A High‐Throughput Approach for Studying Virus Replication in Yeast

Judit Pogany1, Tadas Panavas1, Elena Serviene1, Muhammad Shah Nawaz‐ul‐Rehman1, Peter D. Nagy1

1 University of Kentucky, Lexington, Kentucky
Publication Name:  Current Protocols in Microbiology
Unit Number:  Unit 16J.1
DOI:  10.1002/9780471729259.mc16j01s19
Online Posting Date:  November, 2010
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Viruses are intracellular pathogens that are dependent on viral and host factors for multiplication. Model hosts, such as yeast, can be very valuable in identifying host factors involved in viral replication. Yeast is also useful for studies on functional interactions of host factors with viral proteins and/or virus nucleic acids. The advantages of using yeast include the availability of a single gene–deletion library and the essential gene library (yTHC); the controllable small‐ or large‐scale expression of viral proteins and nucleic acids; and the rapid growth of yeast strains. Procedures that facilitate high‐throughput analysis of host factors and plant and animal RNA virus replication in yeast, with a plant virus (tombusvirus; TBSV) and an animal virus (nodavirus; FHV) as examples, are described. Curr. Protoc. Microbiol. 19:16J.1.1‐16J.1.15. © 2010 by John Wiley & Sons, Inc.

Keywords: yeast; high‐throughput; transformation; viral RNA extraction; northern blotting; tombusviruses; nodaviruses; host factors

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Table of Contents

  • Introduction
  • Basic Protocol 1: Yeast High‐Throughput Transformation
  • Basic Protocol 2: High‐Throughput Induction and Extraction of Viral RNA from Yeast
  • Basic Protocol 3: Viral RNA Analysis with Agarose Gel Electrophoresis
  • Basic Protocol 4: Viral RNA Analysis with Northern Blotting
  • Reagents and Solutions
  • Commentary
  • Literature Cited
  • Figures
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Basic Protocol 1: Yeast High‐Throughput Transformation

  • YPD (see recipe) containing 200 mg/liter G418 (add G418 to YPD medium only after autoclaving)
  • Yeast libraries in 96 strains/plate format (Open Biosystems): YKO library (single deletions of nonessential genes) or yTHC library (single gene mutations that can be turned off by the addition of doxycycline)
  • 1 M lithium acetate (filter sterilize using a 0.22‐µm filter and store up to 1 year at room temperature in the dark)
  • 50% (w/v) PEG 3350 (filter sterilize using a 0.22‐µm filter and store up to 1 year at room temperature in the dark)
  • 10 mg/ml single‐stranded carrier DNA (sonicate and store up to 1 year at −20°C; Gietz and Woods, )
  • TBSV expression plasmids:
    • pGAD‐His92 plasmid (Clontech)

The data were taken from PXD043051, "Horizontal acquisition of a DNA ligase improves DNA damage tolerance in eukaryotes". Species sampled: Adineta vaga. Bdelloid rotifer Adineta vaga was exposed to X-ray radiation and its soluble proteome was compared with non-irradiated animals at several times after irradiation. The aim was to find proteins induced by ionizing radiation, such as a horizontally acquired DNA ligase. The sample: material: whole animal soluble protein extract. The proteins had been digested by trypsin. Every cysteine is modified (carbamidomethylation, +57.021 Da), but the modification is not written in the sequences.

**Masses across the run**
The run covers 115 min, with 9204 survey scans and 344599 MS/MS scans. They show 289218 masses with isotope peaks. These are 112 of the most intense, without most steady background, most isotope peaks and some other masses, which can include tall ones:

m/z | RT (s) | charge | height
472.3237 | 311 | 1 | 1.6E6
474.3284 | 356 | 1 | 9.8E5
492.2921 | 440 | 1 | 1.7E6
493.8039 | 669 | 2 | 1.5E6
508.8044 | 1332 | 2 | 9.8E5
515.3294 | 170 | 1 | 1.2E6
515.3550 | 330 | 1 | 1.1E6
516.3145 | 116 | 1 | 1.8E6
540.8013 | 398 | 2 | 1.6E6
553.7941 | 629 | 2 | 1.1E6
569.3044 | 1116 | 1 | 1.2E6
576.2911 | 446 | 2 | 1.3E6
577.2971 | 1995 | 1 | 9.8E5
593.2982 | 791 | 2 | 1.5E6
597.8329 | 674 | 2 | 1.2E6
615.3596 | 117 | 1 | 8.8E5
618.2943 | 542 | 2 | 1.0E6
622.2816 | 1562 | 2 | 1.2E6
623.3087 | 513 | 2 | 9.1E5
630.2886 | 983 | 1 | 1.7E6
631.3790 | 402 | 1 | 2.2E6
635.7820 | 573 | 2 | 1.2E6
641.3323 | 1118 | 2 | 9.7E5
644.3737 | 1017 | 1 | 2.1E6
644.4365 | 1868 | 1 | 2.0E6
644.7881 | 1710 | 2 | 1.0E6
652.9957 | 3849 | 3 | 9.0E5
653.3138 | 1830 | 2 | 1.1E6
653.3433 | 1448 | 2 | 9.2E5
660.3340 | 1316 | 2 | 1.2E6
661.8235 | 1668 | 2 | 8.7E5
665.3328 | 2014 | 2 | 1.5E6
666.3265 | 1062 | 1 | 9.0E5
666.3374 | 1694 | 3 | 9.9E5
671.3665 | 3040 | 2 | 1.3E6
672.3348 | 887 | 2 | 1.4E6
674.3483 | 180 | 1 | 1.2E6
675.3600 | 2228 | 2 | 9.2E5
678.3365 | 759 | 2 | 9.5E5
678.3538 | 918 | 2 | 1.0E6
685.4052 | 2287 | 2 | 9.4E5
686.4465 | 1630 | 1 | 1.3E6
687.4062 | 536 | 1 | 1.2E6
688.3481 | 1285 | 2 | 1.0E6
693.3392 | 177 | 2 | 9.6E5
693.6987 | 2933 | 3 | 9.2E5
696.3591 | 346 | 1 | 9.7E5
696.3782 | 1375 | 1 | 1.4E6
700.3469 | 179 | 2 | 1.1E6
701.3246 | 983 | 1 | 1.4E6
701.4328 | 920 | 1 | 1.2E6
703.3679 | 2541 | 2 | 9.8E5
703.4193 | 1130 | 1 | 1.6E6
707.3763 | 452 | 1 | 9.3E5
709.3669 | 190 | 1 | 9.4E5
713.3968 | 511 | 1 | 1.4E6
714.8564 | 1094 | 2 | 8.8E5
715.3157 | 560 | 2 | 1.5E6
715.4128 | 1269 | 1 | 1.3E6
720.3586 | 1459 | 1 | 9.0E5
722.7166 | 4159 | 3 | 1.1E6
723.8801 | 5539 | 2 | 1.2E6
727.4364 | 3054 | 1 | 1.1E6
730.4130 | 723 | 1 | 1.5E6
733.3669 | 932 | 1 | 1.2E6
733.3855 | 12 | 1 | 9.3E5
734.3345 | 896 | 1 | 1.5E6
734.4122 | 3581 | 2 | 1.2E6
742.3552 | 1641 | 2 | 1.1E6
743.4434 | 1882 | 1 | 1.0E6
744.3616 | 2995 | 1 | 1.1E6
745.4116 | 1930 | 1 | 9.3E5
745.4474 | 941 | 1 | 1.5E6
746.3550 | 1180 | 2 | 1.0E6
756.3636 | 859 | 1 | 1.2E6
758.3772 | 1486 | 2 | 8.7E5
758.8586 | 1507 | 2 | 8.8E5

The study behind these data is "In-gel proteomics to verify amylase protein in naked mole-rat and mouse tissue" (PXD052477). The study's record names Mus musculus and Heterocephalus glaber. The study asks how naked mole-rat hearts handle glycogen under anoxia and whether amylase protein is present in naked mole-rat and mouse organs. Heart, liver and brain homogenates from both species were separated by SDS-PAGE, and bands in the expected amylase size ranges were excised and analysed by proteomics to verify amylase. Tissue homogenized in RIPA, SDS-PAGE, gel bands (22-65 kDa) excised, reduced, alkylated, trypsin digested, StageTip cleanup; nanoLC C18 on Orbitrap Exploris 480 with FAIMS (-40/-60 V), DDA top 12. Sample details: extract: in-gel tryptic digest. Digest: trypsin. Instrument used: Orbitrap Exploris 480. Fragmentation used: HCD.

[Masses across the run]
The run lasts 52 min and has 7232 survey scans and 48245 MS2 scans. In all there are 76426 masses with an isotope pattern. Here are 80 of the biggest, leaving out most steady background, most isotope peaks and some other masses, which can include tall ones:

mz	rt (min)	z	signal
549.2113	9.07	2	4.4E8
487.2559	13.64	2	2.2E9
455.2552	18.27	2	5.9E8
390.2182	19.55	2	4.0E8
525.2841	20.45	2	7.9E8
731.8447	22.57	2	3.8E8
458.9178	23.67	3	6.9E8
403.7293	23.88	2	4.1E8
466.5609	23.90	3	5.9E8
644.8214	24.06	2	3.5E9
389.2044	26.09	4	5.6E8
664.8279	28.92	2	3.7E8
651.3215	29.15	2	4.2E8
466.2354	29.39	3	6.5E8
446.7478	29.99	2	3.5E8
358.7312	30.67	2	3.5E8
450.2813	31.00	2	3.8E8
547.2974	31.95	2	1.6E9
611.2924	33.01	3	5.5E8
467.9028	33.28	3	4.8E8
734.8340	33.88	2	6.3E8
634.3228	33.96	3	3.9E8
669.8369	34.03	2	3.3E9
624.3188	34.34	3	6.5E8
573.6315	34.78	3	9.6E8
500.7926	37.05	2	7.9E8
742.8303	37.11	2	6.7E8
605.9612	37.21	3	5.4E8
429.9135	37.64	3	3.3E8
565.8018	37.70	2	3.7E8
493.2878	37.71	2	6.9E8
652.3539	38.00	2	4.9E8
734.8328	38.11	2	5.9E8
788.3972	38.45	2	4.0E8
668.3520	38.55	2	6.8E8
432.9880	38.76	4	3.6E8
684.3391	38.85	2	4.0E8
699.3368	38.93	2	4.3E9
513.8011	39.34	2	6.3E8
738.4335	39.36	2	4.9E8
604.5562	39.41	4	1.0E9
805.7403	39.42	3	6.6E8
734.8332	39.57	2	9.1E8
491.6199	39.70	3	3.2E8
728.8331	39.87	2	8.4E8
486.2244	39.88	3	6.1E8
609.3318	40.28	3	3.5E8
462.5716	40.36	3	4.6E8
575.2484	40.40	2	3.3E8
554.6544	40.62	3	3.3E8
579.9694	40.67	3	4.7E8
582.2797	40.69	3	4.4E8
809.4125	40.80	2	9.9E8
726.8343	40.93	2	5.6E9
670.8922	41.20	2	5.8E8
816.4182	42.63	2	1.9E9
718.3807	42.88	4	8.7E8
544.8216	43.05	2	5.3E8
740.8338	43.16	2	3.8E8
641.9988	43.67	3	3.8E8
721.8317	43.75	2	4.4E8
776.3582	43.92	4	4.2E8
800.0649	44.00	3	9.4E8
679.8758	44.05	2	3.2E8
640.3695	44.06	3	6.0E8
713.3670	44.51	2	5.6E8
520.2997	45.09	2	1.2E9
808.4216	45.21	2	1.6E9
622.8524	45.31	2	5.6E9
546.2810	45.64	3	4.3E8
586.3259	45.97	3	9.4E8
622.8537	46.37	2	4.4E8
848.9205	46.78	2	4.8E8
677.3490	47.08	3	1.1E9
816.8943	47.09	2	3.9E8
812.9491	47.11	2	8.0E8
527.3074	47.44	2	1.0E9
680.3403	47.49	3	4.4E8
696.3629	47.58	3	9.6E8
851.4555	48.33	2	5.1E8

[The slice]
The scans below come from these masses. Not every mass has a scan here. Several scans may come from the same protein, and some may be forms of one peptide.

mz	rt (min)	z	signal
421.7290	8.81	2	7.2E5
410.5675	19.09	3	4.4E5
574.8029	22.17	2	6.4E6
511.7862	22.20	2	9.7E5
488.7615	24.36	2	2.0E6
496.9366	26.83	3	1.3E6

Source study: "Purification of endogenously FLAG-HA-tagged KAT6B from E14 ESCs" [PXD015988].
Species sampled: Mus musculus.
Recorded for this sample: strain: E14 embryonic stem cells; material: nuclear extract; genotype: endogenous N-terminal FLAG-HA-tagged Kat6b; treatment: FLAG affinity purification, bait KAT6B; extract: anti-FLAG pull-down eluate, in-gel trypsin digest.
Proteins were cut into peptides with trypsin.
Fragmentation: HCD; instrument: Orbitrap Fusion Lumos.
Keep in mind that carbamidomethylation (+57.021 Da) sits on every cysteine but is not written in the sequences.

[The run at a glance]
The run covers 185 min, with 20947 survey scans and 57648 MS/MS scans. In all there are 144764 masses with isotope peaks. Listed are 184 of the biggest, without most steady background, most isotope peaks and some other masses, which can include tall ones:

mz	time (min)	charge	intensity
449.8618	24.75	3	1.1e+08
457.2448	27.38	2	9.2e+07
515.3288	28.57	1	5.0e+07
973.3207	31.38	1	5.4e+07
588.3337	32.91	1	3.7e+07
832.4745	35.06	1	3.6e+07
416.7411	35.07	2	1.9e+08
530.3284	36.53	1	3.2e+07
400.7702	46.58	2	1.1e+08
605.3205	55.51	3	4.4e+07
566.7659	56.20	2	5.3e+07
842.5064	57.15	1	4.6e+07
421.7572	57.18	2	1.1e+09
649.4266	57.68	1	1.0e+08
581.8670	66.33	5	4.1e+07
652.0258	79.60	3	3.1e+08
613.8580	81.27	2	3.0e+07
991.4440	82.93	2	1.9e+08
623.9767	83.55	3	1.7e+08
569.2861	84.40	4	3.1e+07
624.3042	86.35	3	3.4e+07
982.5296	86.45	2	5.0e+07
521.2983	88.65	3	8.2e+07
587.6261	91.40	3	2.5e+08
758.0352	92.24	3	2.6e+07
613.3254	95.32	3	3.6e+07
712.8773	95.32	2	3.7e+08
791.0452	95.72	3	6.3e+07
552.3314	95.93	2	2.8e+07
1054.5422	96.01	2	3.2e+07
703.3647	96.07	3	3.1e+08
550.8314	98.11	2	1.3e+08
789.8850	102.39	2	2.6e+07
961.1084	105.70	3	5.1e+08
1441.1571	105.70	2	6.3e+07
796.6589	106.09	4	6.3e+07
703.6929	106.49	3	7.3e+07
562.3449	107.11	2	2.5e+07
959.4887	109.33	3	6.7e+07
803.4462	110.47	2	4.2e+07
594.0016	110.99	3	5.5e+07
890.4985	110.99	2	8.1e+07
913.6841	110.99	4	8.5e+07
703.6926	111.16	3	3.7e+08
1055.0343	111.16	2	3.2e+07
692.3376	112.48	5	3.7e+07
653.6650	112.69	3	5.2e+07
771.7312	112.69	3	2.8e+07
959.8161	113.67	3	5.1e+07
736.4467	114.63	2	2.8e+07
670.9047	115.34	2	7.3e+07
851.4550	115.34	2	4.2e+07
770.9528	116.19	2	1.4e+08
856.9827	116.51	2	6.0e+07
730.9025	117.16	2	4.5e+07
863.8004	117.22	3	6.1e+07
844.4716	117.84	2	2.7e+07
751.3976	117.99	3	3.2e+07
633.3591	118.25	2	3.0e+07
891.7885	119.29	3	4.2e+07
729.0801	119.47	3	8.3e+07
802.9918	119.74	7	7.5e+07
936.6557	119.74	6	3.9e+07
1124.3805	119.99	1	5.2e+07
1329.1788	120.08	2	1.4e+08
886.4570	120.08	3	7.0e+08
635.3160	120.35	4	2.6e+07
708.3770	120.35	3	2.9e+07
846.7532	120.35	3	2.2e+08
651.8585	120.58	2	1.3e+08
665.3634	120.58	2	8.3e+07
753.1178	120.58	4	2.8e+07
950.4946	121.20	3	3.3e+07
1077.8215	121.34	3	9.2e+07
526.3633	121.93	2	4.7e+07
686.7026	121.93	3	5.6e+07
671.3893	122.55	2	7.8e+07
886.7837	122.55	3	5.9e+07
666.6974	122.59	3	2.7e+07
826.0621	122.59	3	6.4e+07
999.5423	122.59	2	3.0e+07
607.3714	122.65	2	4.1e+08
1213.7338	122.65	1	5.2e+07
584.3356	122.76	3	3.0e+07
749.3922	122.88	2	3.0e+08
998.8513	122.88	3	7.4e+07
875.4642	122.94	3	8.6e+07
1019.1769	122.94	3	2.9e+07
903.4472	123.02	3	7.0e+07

• pHisGBK‐His33 plasmid (Clontech)
    • pYC/DI‐72 plasmid (Invitrogen)
  • SC‐ULH/glucose agar plates (see recipe)
  • 96‐well, 2‐ml round‐bottom growth plates
  • Multichannel pipettors (20‐, 300‐, and 1000–µl) or a liquid handling robotic instrument
  • 96‐pin replicator (Phenix Research)
  • Gas permeable sealing membranes for covering plates (USA Scientific)
  • 30°C incubator shaker equipped with plate holders
  • Spectrophotometer (plate format)
  • Table‐top or floor centrifuge equipped with rotor for deep‐well plates
  • Corning storage mats (Fisher Scientific)
  • 42°C water bath

Basic Protocol 2: High‐Throughput Induction and Extraction of Viral RNA from Yeast

  • SC‐ULH/galactose medium (see recipe) for TBSV and SC‐UH/glucose/copper medium (see recipe) for FHV
  • 10 mg/ml doxycycline in 50% ethanol
  • Yeast transformants (see protocol 1)
  • 1× yeast RNA extraction buffer (see recipe)
  • Phenol, water saturated
  • Chloroform
  • Absolute and 70% ethanol
  • 3 M sodium acetate, pH 5.3
  • 96‐deep‐well plates
  • Multichannel pipettor and tips
  • Breathable membrane
  • Centrifuge with rotor for 96‐well plates
  • 96‐well storage mats
  • 65°C water bath
  • SpeedVac rotary evaporator
NOTE: Each reagent should be molecular biology grade and RNase‐free.

Basic Protocol 3: Viral RNA Analysis with Agarose Gel Electrophoresis

  • 2× RNA loading dye (see recipe)
  • RNA pellet (see protocol 2)
  • TBSV or FHV replicon
  • 1% to 1.5% agarose gel containing 0.5× TBE and 100 mg/liter ethidium bromide
  • 0.5× TBE
  • 96‐well storage mats
  • Multichannel pipettor
  • Large millipede electrophoresis unit with 96‐wells and multichannel pipettor‐compatible (IBI)
  • UV light
  • Gel documentation system

Basic Protocol 4: Viral RNA Analysis with Northern Blotting

  • Agarose gel (see protocol 3)
  • 0.5× TBE (see recipe), sterile
  • 20× SSC (see recipe), sterile
  • UltraHyb hybridization buffer (Ambion)
  • Probe (e.g., riboprobes of 160 to 200 nt)
  • 50% formamide
  • Northern wash solution I (see recipe)
  • Northern wash solution II (see recipe)
  • Filter paper, extra thick
  • Nylon membrane (Hybond X‐L, Amersham‐Pharmacia)
  • RNase‐free trays
  • Shaking platform
  • Transblot apparatus (BioRad Transblot Semi‐dry)
  • UV chamber
  • Hybridization tubes with sealable caps
  • Hybridization oven
  • 85°C heating block
  • Plastic wrap
  • PhosphorImager cassettes
  • PhosphorImager or FluoroImager (depending on the probe used)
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Key References
   Panavas and Nagy, 2003. See above.
  This paper describes the development of yeast as a host for tombusvirus replication.
   Panavas et al., 2005b. See above.
  This paper describes the genome‐wide screen of yeast to identify host factors for tombusvirus replication.
   Serviene et al., 2005. See above.
  This paper describes a systematic genome‐wide screen of yeast for host proteins that affect RNA recombination in tombusviruses.
Internet Resources
  Distributor of yeast libraries for genome‐wide studies.
  Saccharomyces genome database.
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